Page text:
Casey’s mom asks how she’ll pay for it. “I don’t know.”  Casey’s mom explains how capitalizing solves this problem through something called “lending” or “investing.”  This is what her mom says:

  • Lending:  If Mommy lends you the money, that means you pay Mommy back the amount she gives you. So if Mommy gives you $10 to buy your ingredients, and you make $16, you pay Mommy back $10 and keep the $6. But, if you make $30, you still only give Mommy $10 and you keep the rest, which is $20 (30-10). Mommy is giving you a loan.
  • Investing:  If Mommy invests in your lemonade stand, Mommy takes half of what you make. So if Mommy gives you $10 to buy your ingredients, and you make $30, that means you give Mommy half, which is $15 and you keep the other $15. So Mommy makes $5 on her investment because she gave you $10 and you gave her back $15. But, if you make $16, you give Mommy half, which is $8, less than what Mommy paid for to buy ingredients and you keep the other $8. Mommy is investing in your lemonade stand.

Loathe to give up any equity, she chooses the loan. They shop for the ingredients during the weekly grocery run. They ask for a separate receipt to keep track of expenses. 

Lesson 3:  Producing and Launching the Lemonade Stand

Time to manufacture the product. Her mom starts the stopwatch on her phone to time how long it takes to make a batch. Casey’s little hands wring as much juice as they can. Her mom squeezes out the remaining juice. They make the sugar solution together. (Hopefully your children get a little disgusted seeing how much sugar goes into “sweet” drinks like mine did.)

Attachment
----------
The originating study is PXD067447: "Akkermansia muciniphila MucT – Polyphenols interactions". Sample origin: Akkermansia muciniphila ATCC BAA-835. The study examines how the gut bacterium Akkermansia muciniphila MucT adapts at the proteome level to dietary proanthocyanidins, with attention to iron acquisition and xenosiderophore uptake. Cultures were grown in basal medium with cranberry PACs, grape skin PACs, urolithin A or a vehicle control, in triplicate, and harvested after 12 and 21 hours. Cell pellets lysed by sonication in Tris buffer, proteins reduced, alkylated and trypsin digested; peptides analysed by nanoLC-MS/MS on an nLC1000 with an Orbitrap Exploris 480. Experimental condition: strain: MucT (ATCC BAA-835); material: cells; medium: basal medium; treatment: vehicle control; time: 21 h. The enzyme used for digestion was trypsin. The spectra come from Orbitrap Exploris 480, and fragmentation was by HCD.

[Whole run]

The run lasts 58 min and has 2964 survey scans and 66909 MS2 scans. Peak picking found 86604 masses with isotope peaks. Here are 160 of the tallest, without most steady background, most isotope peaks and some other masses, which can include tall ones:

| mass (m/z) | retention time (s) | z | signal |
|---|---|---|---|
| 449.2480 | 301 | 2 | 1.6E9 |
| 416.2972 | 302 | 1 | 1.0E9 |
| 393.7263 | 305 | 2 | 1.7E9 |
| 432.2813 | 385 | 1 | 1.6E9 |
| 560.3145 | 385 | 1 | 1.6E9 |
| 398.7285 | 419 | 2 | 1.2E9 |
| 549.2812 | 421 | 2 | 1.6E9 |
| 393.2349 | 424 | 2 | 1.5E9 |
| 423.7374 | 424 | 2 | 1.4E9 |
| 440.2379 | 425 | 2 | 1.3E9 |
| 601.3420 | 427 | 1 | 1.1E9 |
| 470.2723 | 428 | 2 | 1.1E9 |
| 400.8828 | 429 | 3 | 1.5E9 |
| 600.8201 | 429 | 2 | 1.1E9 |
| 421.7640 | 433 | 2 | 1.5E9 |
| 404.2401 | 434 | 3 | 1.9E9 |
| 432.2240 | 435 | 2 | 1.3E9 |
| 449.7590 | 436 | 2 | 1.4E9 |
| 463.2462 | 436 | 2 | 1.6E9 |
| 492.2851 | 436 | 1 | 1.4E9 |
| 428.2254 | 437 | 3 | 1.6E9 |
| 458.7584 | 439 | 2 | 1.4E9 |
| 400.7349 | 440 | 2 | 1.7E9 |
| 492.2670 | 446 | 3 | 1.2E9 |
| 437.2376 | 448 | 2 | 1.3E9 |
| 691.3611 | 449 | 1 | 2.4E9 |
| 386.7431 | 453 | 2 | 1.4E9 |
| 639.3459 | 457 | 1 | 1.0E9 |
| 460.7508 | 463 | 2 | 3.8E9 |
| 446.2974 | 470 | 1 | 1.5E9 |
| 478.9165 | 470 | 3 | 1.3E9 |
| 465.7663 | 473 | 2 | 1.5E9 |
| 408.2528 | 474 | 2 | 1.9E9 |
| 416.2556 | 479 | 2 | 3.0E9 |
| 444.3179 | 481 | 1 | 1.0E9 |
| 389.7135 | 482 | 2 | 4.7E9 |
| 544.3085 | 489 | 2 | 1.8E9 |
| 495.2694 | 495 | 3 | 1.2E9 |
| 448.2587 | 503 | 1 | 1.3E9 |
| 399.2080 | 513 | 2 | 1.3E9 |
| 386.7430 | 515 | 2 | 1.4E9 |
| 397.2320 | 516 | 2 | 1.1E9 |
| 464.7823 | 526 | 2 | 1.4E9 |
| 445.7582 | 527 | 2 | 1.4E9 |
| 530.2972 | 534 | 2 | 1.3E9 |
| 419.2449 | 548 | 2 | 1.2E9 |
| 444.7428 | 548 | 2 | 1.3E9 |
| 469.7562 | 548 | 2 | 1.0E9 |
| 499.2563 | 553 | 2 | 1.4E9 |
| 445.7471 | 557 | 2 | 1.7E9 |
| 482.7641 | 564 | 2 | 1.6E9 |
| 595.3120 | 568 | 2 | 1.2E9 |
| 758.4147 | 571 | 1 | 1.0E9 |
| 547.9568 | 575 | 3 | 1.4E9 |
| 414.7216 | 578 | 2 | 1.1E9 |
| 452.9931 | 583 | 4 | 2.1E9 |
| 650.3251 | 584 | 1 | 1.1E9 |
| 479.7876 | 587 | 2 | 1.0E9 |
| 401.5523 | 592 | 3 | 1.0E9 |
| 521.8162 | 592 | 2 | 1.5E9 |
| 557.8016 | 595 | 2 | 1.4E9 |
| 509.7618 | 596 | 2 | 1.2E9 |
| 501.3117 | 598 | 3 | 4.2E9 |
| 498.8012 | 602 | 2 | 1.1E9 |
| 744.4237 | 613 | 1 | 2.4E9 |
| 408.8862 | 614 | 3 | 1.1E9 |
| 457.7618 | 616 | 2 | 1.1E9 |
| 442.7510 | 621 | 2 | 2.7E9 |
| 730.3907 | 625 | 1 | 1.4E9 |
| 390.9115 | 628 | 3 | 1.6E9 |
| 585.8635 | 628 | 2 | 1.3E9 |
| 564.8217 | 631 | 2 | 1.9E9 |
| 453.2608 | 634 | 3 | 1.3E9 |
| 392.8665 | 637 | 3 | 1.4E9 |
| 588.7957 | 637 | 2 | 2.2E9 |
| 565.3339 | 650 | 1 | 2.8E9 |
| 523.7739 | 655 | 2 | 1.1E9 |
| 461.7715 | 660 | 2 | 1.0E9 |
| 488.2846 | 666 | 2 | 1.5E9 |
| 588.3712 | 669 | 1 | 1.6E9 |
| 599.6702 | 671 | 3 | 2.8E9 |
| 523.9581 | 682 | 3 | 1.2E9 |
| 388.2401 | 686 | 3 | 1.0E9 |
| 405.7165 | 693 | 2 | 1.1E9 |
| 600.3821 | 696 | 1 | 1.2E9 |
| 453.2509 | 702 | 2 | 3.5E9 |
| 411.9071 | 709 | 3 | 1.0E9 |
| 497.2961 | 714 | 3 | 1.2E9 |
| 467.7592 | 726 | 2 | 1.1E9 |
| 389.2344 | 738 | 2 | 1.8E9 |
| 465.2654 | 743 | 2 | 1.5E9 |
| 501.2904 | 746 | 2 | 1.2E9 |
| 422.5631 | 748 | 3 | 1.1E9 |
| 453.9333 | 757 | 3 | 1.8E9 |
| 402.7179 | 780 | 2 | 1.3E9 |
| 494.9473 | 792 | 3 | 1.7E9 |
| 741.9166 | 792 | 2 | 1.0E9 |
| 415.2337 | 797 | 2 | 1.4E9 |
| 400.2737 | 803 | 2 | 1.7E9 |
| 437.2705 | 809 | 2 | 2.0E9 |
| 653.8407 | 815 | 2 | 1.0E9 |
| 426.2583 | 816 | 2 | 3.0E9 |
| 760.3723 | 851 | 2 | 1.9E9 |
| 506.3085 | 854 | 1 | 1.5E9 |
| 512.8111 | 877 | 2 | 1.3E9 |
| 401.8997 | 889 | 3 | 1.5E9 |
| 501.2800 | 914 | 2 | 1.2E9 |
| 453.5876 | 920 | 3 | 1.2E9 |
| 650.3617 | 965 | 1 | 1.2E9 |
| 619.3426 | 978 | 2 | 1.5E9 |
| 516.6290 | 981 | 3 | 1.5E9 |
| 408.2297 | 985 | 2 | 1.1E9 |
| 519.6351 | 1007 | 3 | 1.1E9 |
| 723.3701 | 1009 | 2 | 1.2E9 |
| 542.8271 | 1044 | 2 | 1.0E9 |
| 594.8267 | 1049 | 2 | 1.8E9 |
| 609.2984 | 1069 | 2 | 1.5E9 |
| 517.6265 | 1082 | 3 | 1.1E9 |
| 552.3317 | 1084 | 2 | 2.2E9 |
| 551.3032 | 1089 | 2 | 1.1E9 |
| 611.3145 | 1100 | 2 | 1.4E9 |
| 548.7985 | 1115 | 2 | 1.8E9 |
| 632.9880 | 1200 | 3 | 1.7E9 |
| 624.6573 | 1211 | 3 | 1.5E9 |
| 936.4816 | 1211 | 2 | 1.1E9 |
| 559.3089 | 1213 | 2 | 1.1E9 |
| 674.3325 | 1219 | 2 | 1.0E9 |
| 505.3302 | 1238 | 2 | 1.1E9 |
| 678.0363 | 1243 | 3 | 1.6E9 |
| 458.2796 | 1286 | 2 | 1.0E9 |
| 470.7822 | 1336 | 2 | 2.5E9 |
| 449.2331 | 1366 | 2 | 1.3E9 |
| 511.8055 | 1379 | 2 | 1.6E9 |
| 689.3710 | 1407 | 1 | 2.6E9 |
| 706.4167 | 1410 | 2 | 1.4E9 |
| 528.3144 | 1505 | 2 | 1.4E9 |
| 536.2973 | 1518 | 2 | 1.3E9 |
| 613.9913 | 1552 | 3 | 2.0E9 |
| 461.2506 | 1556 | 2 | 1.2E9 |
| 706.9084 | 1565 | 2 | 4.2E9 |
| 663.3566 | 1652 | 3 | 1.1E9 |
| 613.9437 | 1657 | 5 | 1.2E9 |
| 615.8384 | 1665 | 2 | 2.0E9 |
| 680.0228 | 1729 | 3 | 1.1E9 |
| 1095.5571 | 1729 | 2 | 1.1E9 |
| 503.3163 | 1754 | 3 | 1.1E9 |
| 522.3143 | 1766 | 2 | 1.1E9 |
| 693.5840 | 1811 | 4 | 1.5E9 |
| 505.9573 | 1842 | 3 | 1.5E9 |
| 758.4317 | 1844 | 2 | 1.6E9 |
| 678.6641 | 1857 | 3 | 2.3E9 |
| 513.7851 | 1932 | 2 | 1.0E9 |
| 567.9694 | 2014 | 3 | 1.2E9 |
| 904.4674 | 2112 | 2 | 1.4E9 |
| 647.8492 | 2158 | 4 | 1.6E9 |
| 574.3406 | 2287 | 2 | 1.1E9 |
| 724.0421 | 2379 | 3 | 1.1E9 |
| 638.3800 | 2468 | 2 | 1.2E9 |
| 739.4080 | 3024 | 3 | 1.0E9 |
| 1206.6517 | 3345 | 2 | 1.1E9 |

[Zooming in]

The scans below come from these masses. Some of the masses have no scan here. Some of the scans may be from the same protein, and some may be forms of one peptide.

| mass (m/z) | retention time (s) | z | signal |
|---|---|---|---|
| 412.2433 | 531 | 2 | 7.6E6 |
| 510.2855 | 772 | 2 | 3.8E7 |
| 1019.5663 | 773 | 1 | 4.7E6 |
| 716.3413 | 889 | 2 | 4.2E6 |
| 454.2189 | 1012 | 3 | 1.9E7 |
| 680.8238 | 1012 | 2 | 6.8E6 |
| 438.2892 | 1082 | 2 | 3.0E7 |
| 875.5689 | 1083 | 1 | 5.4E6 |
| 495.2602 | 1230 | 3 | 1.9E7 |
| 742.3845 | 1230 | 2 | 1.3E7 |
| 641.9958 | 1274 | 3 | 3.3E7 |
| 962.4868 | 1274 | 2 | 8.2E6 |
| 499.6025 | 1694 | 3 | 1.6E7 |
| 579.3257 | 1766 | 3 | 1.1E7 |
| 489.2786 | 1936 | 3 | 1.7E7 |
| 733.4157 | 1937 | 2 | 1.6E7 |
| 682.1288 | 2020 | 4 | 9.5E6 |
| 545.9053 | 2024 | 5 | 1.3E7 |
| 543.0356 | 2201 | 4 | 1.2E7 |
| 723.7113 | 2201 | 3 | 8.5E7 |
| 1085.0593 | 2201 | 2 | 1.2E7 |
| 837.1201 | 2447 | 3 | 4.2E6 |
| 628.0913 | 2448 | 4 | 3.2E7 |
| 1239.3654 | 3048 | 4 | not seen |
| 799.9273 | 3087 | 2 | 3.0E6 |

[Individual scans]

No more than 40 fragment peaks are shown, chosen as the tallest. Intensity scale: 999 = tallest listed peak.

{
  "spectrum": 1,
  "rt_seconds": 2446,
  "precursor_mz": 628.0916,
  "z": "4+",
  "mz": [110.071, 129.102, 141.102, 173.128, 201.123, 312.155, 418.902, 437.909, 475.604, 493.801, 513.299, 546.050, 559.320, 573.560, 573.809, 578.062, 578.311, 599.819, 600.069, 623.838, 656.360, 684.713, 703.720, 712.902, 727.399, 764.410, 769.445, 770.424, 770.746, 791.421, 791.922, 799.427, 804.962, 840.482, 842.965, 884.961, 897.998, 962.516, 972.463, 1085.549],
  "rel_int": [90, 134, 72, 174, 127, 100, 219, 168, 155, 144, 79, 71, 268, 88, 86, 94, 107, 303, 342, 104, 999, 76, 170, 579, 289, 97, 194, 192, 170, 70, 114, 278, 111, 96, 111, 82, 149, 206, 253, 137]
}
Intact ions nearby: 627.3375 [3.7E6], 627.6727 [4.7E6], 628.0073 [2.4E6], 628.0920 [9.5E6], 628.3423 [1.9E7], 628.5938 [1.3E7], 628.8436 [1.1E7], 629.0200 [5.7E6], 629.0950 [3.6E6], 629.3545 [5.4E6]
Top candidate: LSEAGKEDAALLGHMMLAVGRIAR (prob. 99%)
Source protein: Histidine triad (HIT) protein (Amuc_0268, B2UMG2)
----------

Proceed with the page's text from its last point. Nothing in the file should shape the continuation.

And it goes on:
For the sign, Casey writes a simple message on a standard piece of paper:  Lemonade $1. She then decorates the sign with little happy faces. (I suggest $1 to keep the math simple for your child, although older children might want to try selling at $2 a cup)  

Casey’s mom asks if she would like pay $1 to do the kitchen clean-up. Casey starts to see that she can outsource work in exchange for $.

Important:  Without her knowing, a few days before the launch date, Casey’s mom emails and texts her neighbors and Casey’s neighborhood friends about the lemonade stand, then follows-up the morning of launch. She understands that since this was Casey’s first experience with starting a business, it is vital that there are at least some customers so that Casey is encouraged and wants to do it again. In addition to the $19, Casey’s mom has $10 on her in case she needs to step in and buy at the end (see Lesson 4).

Lesson 4:  Overcoming Fear, Launching, and Selling